Some views in our Heatherwood garden provide a glance through the garden to a borrowed scene of the surrounding hills. Other views, like the one above, provide a “stop dead” vignette of a specimen plant surrounded by companions and a deep background of color and contrasts. The ‘Lime Light’ panicle hydrangea is clearly the star of this image. In the summer, the blooms emerge bright white with a little lime green tinge. As the summer progresses they become even brighter white. In the late summer/early fall, they start to turn slightly pink. Later in the fall, the blooms turn brown and the leaves change into their fall color. Then in late autumn, the leaves fall, leaving the bare stems topped with spent blooms which provide a structural interest for the winter.
The companion plants provide depth and a stage for the star. The color and varying textures of the rudbeckia, Russian sage, yellow twig dogwood, and other perennials provide the frame. The grasses, various shrubs, and trees complete the background adding depth to the vignette.
As we walk through the garden, new and different scenes appear daily.
Fall color is breaking out fast here in Eastern Washington. This year it seems like the color has broken out earlier than past years. The temperatures have dropped down into the 50’s from the hot 100+ degree days we experienced this summer. Every day I notice something new transitioning into its autumn shade. Heatherwood is a beautiful place to be this time of year.
It is time to go out and get to work finishing off our fall planting.
Looking up the hill, our stroller sees the top curve in the S-shaped path. The sides of the path are framed by basalt boulders and filled in with ground covers and specimen evergreen shrubs. Over time, all the spaces between the rocks will be filled with interesting vegetation. The back side of the hill is planted with various evergreen shrubs and trees. These will also fill in over time creating a border for the Japanese garden.
The stroller pauses and questions, “What is around the corner?”
“Tobiosho Japanese Maple & Chief Joseph Lodgepole Pine” Heatherwood Japanese Garden
Japanese maples and evergreen conifers line the hillside on the northwestern side of the path. Our visitor stops and examines the various textures and shades of green on the hillside vegetation. During the spring, the light chartreuse of the Tobiosho maple and the bright pink of the creeping phlox add a bit of brilliance to this scene. In the winter, the Chief Joseph pine turns to a brilliant yellow. Red twig dogwoods in the background loose their leaves and add a flash of red to the scene.
The stroller takes a few more steps up the hill and glances toward the sound of flowing water. A small window opens up to present a glimpse of the waterfall and pond.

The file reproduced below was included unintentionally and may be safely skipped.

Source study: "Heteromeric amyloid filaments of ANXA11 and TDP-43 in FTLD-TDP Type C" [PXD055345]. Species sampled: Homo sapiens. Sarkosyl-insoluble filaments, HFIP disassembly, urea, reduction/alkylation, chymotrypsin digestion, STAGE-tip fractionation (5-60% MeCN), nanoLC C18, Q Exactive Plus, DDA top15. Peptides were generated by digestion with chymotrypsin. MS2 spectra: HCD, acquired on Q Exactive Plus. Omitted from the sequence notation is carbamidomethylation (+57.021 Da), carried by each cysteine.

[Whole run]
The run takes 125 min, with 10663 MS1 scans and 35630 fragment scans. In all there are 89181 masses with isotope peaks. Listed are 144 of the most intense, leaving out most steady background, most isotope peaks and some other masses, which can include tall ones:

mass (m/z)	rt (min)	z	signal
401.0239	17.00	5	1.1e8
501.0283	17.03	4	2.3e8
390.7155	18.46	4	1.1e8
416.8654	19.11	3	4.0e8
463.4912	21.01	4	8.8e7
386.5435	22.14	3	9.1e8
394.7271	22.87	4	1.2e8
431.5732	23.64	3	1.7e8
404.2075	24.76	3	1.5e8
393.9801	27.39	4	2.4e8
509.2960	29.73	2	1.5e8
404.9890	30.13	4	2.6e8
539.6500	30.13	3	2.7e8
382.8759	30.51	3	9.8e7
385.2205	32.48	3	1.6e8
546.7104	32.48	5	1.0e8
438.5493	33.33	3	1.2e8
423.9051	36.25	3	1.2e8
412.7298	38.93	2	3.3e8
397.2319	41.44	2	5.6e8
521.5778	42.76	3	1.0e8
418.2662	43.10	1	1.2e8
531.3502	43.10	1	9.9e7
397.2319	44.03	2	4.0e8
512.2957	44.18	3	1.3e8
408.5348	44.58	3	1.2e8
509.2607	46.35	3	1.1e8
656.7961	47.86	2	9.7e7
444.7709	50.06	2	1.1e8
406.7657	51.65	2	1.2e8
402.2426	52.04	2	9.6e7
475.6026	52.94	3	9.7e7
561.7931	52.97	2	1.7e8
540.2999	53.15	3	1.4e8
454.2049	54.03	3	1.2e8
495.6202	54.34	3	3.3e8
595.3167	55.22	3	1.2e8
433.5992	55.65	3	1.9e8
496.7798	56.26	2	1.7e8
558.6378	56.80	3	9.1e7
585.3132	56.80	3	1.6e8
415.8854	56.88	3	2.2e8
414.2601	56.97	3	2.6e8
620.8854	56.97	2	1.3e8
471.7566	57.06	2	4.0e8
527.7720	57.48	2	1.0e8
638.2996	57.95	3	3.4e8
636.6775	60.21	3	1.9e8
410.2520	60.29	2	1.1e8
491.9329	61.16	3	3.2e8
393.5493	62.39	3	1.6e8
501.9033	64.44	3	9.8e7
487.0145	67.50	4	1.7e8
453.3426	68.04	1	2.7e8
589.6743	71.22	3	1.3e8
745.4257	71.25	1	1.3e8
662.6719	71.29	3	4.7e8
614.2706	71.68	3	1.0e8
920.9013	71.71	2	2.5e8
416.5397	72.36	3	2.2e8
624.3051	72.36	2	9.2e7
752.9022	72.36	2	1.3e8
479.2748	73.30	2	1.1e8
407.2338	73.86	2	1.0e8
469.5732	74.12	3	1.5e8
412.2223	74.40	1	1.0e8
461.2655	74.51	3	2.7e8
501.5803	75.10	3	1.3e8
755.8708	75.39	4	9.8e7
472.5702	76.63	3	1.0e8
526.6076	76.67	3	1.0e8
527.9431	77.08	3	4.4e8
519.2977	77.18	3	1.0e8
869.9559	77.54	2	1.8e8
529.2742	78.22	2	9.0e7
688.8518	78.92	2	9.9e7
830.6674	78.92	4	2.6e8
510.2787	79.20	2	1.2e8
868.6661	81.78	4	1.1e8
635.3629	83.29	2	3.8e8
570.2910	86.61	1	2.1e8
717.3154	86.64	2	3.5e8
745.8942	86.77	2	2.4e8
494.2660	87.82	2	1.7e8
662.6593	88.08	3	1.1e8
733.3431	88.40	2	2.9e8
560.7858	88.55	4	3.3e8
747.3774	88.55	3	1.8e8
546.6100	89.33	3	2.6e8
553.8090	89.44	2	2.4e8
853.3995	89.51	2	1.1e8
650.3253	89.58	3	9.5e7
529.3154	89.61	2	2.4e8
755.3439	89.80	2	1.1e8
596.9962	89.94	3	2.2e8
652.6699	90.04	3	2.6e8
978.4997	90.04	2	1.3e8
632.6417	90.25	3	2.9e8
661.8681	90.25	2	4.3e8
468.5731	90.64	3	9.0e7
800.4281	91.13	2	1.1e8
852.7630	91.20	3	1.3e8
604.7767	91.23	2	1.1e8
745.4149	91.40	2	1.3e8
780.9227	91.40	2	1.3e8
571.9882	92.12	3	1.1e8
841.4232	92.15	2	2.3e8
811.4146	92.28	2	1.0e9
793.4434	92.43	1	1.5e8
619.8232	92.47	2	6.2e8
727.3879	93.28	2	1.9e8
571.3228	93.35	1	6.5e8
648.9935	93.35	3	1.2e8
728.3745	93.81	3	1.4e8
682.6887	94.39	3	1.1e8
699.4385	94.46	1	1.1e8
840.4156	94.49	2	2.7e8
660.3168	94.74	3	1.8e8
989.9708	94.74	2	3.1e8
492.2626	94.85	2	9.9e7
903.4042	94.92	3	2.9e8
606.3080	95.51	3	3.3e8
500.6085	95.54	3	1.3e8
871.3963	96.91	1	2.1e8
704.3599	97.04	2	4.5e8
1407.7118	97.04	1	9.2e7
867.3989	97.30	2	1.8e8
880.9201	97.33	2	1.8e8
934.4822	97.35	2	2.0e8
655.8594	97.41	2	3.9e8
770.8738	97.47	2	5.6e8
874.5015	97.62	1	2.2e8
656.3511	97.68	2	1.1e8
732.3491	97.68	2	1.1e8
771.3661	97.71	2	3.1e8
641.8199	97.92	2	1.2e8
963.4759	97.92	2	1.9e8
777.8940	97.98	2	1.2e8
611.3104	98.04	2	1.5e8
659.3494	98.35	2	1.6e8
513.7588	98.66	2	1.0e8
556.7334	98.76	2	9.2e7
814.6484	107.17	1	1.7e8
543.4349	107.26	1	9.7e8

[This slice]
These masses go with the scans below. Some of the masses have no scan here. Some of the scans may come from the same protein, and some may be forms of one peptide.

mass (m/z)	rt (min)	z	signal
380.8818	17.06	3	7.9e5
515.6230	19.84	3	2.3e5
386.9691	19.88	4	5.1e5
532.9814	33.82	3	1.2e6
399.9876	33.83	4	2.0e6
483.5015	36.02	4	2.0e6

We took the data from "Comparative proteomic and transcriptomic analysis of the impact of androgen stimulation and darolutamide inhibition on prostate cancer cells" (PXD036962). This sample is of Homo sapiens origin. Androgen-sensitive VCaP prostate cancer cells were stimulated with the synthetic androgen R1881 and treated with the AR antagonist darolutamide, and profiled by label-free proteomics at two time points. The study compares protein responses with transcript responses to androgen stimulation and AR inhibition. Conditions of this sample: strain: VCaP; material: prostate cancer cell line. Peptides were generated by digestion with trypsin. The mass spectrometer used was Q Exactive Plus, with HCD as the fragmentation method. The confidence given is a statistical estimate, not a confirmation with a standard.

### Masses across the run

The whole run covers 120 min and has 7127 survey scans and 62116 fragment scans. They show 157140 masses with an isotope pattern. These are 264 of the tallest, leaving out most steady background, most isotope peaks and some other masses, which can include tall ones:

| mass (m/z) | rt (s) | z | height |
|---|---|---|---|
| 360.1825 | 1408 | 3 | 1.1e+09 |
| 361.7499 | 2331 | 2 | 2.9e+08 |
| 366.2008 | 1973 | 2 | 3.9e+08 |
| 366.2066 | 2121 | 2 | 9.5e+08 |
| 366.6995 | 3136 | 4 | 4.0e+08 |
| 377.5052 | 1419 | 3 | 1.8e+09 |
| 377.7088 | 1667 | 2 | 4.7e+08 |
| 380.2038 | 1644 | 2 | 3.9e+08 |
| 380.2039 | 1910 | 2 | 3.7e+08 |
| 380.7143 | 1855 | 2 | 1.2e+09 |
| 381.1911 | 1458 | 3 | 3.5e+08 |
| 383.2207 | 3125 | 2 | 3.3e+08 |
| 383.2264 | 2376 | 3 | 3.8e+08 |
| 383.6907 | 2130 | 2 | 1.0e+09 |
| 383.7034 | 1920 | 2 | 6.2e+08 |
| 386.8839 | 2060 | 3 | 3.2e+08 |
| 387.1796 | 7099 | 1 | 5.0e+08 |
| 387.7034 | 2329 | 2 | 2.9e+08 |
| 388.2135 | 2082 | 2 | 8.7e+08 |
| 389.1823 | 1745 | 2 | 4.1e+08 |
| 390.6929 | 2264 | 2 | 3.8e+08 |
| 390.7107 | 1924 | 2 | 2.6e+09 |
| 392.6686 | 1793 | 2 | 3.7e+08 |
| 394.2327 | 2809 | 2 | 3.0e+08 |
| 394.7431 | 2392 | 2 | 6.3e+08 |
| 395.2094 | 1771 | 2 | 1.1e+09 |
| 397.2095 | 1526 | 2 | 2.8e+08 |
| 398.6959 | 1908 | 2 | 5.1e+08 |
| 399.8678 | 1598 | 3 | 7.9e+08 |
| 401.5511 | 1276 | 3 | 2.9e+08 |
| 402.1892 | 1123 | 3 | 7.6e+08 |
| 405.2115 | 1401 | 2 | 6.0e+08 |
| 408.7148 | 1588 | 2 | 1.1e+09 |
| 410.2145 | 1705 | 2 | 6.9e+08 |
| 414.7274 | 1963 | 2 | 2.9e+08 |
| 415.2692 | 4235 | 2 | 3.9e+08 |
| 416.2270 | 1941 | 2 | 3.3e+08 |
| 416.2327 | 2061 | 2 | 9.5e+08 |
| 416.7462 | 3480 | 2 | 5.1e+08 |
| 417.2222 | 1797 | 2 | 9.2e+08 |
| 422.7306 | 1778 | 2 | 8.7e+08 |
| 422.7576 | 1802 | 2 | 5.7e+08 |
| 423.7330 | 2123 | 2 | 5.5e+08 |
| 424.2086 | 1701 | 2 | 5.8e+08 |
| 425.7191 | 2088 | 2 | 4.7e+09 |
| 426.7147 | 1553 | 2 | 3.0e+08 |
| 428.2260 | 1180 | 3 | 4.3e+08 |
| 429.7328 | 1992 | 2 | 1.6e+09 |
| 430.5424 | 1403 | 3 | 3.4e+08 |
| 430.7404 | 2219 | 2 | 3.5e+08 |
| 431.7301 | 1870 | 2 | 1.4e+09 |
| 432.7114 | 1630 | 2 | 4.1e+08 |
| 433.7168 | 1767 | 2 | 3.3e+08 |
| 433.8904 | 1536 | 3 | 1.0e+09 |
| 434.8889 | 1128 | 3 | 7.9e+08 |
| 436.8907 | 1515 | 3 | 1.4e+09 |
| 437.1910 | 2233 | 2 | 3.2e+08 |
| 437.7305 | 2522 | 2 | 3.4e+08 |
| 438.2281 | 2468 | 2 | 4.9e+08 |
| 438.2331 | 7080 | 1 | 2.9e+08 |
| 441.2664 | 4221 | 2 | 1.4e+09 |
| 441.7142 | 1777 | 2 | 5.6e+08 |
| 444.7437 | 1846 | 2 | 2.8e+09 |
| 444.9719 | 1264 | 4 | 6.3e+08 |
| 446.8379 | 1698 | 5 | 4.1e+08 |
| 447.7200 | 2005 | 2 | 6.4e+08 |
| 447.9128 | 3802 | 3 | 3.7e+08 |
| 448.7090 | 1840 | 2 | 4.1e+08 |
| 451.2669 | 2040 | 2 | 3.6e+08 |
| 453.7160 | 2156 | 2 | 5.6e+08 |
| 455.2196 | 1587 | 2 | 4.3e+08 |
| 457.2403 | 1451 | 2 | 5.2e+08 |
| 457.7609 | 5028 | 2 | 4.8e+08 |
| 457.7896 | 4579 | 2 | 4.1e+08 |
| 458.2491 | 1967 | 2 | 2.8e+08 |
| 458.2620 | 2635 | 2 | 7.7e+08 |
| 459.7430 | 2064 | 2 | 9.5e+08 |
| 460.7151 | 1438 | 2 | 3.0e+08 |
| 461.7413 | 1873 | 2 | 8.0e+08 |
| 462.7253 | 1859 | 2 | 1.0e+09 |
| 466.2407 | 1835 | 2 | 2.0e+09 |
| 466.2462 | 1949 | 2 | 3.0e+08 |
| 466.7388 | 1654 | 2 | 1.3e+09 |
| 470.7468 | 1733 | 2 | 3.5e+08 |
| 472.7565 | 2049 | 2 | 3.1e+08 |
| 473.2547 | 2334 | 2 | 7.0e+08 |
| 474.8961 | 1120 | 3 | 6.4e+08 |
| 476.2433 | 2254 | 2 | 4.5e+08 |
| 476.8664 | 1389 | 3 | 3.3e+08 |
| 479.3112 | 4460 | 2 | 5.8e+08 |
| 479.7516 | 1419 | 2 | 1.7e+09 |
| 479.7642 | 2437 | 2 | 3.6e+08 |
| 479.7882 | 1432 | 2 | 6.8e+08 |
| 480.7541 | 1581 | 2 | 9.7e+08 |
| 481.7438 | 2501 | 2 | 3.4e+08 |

“Window to the Pond” Heatherwood Japanese Garden
The east side of path is lined with various evergreen trees and shrubs which shield the view of what is beyond to the stroller on the path. Several small windows allow the stroller to peek through to see vignettes of the garden and stream. This window is a “works in progress.” Our design plan is to have low-growing evergreens and and other creeping shrubs create a bed of shades of green and various textures leading to the pond.
Across the path from the Hokkoji, a Hana Matoi Japanese maple, captures our strollers eye. It is planted on the hillside and surrounded with rocks, ice plants, and thyme. The vignette created by the maple and ground covers can be seen from multiple spots through out the Japanese garden. It is one of the key focal points of interest. Below are a couple of highlights:
This small meadow vignette is full of contrasts: disc-shaped yellow rudbeckia flowers, spike-shaped green grass, ball-shaped blue thistle, and reddish-purple penstemon. A soft diffuser filter helps blend them together.
Different vignettes like this abound in Heatherwood’s meadow. This is its second year and it has started to fill in rapidly. In a couple more years, it should be a solid mass of color, shapes, and textures.
I couldn’t get what I wanted with vertical panning for this vignette. I then tried a series of vertical images to create this garden abstract. I enjoy working a subject to try to create the feeling I am trying to achieve. I have several failures for each success. However, I learn from each one.
Continuing my exercise from yesterday, I picked a grouping of grasses and vertical spiked perennials for my subject. I was inspired to create the pans for today and yesterday’s post by Laura Zimmerman, a fellow workshop participant in a recent John Barclay workshop in the Palouse. Laura’s work takes in-camera motion to a much higher level than what I have previously seen. Thank you Laura!
How many ways can I photograph our garden? So many times I walk through the garden and create images with just a little different perspective that what I have done so many time before. I photograph in monochrome, infrared, color, macro, wide-angle, underexpose, overexpose, HDR, on my stomach, up on a ladder, time lapse, long exposure, and on and on. Today’s challenge was to make images using a soft diffuser-type filter. For this image, I picked a section in our meadow that was full of summer color and did a gentle vertical pan.
Some images are clearly best in Black & White. This is not one of them!!! This image of our Heatherwood meadow has all the colors of the color wheel. Testing myself, I could not come up with a color that is not represented. Two years ago when we designed the meadow, we actually used a color wheel as a tool to identify the perennials we would plant. We are fully enjoying the results of the effort.